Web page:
I set to frenetically coding and eventually deployed. We discovered that email verification wasn’t working in-game, which meant people also wouldn’t be able to make real-money purchases. Even if they had been able to, iOS payments in particular were broken in several ways (and actually still aren’t online even as I draft this post). Then, due to having to hack together solutions in front of a live audience, I ran into a security problem that I had to fix.

What did I learn? If you’re going to launch at a live event, then make sure it involves nothing more than cutting a rope, and even then, bring a back-up rope. I should have had everything set up and waiting so that I could have just enabled traffic to the production servers.

On the plus side, the celebration aspect ended up being so incredibly heartwarming that I felt uplifted for at least two whole days afterward. The community, led by EveryJuan, put together a video commemorating the stream (Twitch highlight here, same video on YouTube here).

Expectations, goals, and metrics

I am bad at marketing. I imagine most people who start a business do so with the notion that they’ll stick to the core of the business, which in my case is game development. Unfortunately, that’s not how you succeed unless you have oodles of money to hire people who can fill in the gaps. Instead, you need to wear many hats: marketing, customer support, business development, design, etc.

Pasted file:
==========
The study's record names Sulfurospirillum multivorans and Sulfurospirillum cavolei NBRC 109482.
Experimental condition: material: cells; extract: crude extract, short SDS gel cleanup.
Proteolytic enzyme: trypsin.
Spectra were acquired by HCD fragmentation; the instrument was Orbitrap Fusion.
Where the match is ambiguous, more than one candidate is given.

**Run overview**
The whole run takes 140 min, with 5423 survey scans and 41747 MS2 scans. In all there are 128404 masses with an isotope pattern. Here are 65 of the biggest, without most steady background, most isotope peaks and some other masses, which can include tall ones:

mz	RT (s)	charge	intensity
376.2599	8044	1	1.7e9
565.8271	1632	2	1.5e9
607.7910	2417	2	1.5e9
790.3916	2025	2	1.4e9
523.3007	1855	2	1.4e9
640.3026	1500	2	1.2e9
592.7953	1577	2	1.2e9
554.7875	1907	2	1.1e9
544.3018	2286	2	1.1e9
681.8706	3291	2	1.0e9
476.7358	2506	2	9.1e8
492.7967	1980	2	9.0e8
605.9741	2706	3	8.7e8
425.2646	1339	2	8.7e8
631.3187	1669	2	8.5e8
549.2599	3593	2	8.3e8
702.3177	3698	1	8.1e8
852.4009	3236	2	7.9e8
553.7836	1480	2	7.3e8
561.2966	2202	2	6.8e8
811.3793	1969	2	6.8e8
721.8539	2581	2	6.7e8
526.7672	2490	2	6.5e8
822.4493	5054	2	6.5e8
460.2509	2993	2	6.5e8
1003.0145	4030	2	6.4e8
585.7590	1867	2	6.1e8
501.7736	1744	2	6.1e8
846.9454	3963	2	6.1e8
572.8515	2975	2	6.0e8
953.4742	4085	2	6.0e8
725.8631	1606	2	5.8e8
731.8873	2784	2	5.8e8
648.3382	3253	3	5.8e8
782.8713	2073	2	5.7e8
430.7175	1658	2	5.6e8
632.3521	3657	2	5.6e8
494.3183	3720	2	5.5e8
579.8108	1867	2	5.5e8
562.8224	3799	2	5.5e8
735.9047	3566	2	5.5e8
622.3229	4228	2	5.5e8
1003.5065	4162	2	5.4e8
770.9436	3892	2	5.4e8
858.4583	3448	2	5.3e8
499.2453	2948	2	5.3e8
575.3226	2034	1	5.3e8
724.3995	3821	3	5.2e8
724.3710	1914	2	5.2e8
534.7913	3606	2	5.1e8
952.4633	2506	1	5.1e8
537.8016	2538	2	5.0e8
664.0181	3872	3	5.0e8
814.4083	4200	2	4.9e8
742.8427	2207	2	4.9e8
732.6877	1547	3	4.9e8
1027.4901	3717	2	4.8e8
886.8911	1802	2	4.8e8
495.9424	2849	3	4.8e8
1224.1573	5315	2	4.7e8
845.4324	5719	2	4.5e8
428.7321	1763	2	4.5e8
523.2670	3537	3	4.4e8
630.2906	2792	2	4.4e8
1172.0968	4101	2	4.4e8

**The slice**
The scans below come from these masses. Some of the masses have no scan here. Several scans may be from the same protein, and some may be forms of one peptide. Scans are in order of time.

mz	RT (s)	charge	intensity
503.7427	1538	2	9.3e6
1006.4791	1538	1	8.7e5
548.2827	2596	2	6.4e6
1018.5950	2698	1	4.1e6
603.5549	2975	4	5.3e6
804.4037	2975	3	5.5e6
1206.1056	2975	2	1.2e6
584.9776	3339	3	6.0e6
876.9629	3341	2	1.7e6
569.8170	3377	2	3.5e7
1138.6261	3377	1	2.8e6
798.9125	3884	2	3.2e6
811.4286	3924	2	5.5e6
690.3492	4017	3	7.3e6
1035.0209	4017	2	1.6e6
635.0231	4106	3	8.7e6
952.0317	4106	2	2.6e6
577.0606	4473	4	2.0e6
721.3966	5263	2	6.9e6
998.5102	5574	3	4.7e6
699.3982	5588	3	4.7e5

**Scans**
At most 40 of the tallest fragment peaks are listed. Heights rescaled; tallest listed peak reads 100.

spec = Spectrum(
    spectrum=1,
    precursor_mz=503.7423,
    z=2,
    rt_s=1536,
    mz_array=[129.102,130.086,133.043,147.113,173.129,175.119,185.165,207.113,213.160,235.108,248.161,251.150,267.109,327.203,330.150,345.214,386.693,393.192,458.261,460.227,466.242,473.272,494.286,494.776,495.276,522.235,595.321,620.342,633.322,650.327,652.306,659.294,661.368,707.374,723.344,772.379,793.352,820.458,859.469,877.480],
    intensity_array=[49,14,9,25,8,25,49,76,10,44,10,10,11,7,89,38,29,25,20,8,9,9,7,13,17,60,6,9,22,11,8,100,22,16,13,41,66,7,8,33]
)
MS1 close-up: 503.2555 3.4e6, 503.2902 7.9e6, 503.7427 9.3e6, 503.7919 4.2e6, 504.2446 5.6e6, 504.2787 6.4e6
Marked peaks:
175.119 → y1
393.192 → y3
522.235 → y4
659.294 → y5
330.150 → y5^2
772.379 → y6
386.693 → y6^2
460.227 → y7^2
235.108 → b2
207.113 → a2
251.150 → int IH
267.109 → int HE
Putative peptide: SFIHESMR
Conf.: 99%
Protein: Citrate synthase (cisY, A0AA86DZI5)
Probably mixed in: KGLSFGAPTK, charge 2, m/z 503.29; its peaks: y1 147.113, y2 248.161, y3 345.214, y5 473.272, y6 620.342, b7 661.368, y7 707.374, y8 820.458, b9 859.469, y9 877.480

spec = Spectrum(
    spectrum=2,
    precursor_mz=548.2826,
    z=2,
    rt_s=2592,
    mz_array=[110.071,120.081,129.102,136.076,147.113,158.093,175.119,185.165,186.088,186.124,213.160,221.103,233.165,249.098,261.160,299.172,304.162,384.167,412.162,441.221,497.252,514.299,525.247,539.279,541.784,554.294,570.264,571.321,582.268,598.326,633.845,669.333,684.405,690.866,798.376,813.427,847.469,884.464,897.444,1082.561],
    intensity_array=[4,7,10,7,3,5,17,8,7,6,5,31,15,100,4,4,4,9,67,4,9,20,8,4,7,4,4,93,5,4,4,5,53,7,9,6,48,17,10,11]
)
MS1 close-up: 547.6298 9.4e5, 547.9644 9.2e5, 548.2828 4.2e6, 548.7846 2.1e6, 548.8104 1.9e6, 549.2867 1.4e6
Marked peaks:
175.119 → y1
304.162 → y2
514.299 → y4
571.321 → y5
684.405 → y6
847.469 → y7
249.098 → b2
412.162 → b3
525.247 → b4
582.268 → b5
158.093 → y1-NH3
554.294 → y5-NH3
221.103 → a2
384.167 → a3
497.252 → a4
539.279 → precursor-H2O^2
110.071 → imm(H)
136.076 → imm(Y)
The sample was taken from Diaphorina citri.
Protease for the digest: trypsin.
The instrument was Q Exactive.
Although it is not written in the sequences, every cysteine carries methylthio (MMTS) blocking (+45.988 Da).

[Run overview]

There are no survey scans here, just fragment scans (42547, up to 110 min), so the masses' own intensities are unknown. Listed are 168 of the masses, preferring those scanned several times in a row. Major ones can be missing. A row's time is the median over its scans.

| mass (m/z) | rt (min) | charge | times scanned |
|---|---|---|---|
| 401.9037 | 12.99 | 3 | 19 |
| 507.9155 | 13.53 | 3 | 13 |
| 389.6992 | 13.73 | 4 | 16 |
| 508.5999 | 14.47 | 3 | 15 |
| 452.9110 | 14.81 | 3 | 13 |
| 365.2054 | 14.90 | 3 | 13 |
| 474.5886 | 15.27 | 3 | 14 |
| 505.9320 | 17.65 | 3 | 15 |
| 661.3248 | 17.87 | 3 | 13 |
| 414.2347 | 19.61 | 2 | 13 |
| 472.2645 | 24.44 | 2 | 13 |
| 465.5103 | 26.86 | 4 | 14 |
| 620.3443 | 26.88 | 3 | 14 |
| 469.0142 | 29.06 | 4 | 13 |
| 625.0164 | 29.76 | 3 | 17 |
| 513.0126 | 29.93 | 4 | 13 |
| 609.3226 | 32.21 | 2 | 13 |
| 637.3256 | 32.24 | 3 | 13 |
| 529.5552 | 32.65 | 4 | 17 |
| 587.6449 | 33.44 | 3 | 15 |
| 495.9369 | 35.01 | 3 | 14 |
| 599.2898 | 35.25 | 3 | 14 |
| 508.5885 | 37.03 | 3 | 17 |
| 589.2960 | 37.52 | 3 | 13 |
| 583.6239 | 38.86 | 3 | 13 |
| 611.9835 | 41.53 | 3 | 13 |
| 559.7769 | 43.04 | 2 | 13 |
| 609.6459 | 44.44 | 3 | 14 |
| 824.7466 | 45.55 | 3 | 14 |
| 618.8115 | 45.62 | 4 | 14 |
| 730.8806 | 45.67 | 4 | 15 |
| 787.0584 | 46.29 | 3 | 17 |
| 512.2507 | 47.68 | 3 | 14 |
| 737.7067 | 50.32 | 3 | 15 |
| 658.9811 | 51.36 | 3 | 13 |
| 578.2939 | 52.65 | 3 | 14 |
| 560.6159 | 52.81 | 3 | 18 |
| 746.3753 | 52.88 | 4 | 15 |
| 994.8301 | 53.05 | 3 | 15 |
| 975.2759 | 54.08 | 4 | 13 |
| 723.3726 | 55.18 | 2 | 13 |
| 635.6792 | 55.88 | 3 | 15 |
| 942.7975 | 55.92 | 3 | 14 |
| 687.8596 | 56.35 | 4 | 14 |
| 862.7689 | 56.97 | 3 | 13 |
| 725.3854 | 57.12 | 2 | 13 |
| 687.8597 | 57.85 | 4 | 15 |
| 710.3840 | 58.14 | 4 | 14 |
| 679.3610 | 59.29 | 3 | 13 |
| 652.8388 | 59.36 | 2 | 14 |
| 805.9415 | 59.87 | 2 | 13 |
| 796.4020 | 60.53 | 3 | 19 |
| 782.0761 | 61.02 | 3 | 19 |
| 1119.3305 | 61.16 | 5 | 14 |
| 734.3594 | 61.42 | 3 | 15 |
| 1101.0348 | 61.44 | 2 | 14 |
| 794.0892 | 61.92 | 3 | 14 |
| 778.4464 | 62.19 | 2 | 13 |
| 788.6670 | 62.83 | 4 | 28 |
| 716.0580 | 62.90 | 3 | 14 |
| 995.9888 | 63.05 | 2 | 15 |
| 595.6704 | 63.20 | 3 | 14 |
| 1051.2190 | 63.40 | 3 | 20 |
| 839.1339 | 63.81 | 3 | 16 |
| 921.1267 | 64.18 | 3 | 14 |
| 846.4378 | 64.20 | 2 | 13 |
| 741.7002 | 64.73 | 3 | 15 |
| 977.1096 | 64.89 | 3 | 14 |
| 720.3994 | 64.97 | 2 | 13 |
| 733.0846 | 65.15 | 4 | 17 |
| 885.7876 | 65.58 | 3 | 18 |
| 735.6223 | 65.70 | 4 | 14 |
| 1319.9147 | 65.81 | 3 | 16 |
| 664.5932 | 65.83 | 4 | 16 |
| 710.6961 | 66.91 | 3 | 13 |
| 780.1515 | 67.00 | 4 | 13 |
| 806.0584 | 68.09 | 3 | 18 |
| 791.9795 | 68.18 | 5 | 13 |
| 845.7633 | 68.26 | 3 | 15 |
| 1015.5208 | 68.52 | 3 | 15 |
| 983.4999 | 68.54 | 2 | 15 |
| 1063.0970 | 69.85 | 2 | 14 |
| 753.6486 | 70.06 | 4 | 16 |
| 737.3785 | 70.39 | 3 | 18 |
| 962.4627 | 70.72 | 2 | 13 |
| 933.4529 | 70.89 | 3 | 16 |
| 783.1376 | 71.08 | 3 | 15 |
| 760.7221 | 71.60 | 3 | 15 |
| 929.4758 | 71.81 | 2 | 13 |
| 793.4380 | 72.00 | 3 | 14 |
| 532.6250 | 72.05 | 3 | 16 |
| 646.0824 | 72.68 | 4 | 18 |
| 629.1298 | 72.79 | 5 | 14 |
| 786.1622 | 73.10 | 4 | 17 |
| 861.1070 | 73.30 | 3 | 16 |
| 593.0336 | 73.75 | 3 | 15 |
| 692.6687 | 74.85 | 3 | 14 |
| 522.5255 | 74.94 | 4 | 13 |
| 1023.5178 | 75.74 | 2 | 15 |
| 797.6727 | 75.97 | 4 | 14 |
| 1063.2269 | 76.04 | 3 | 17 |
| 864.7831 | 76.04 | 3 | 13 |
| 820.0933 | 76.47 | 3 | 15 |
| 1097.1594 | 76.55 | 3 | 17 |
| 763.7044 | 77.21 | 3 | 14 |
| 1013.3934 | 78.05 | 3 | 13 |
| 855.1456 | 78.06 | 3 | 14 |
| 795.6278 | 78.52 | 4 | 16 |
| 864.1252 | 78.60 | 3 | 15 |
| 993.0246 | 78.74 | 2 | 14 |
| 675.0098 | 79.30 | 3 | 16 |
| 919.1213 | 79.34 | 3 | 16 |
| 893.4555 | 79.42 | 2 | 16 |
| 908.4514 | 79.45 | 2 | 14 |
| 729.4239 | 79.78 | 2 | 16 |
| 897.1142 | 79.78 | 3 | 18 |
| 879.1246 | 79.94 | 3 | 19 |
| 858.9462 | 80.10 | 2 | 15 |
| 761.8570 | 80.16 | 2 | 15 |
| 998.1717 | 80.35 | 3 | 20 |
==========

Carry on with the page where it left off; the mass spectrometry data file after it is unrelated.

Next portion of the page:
I learned how bad I was at marketing leading up to launch. I wrote a 41-page document that I was using as a roadmap to guide me through the marketing phase. I’d contacted tens of streamers and YouTubers, and practically no one even replied to my emails. I ran advertising campaigns that didn’t really get anyone to stick. I tried some experimental ideas like a tongue-in-cheek crowdfunding campaign and a video specifically targeting subreddit culture.

Due to the lack of marketing success, I mostly expected Launch Week to be just another week. Thankfully, a Hacker News post that I made four days after launch did well, and that led to a reddit post in the /r/programming subreddit.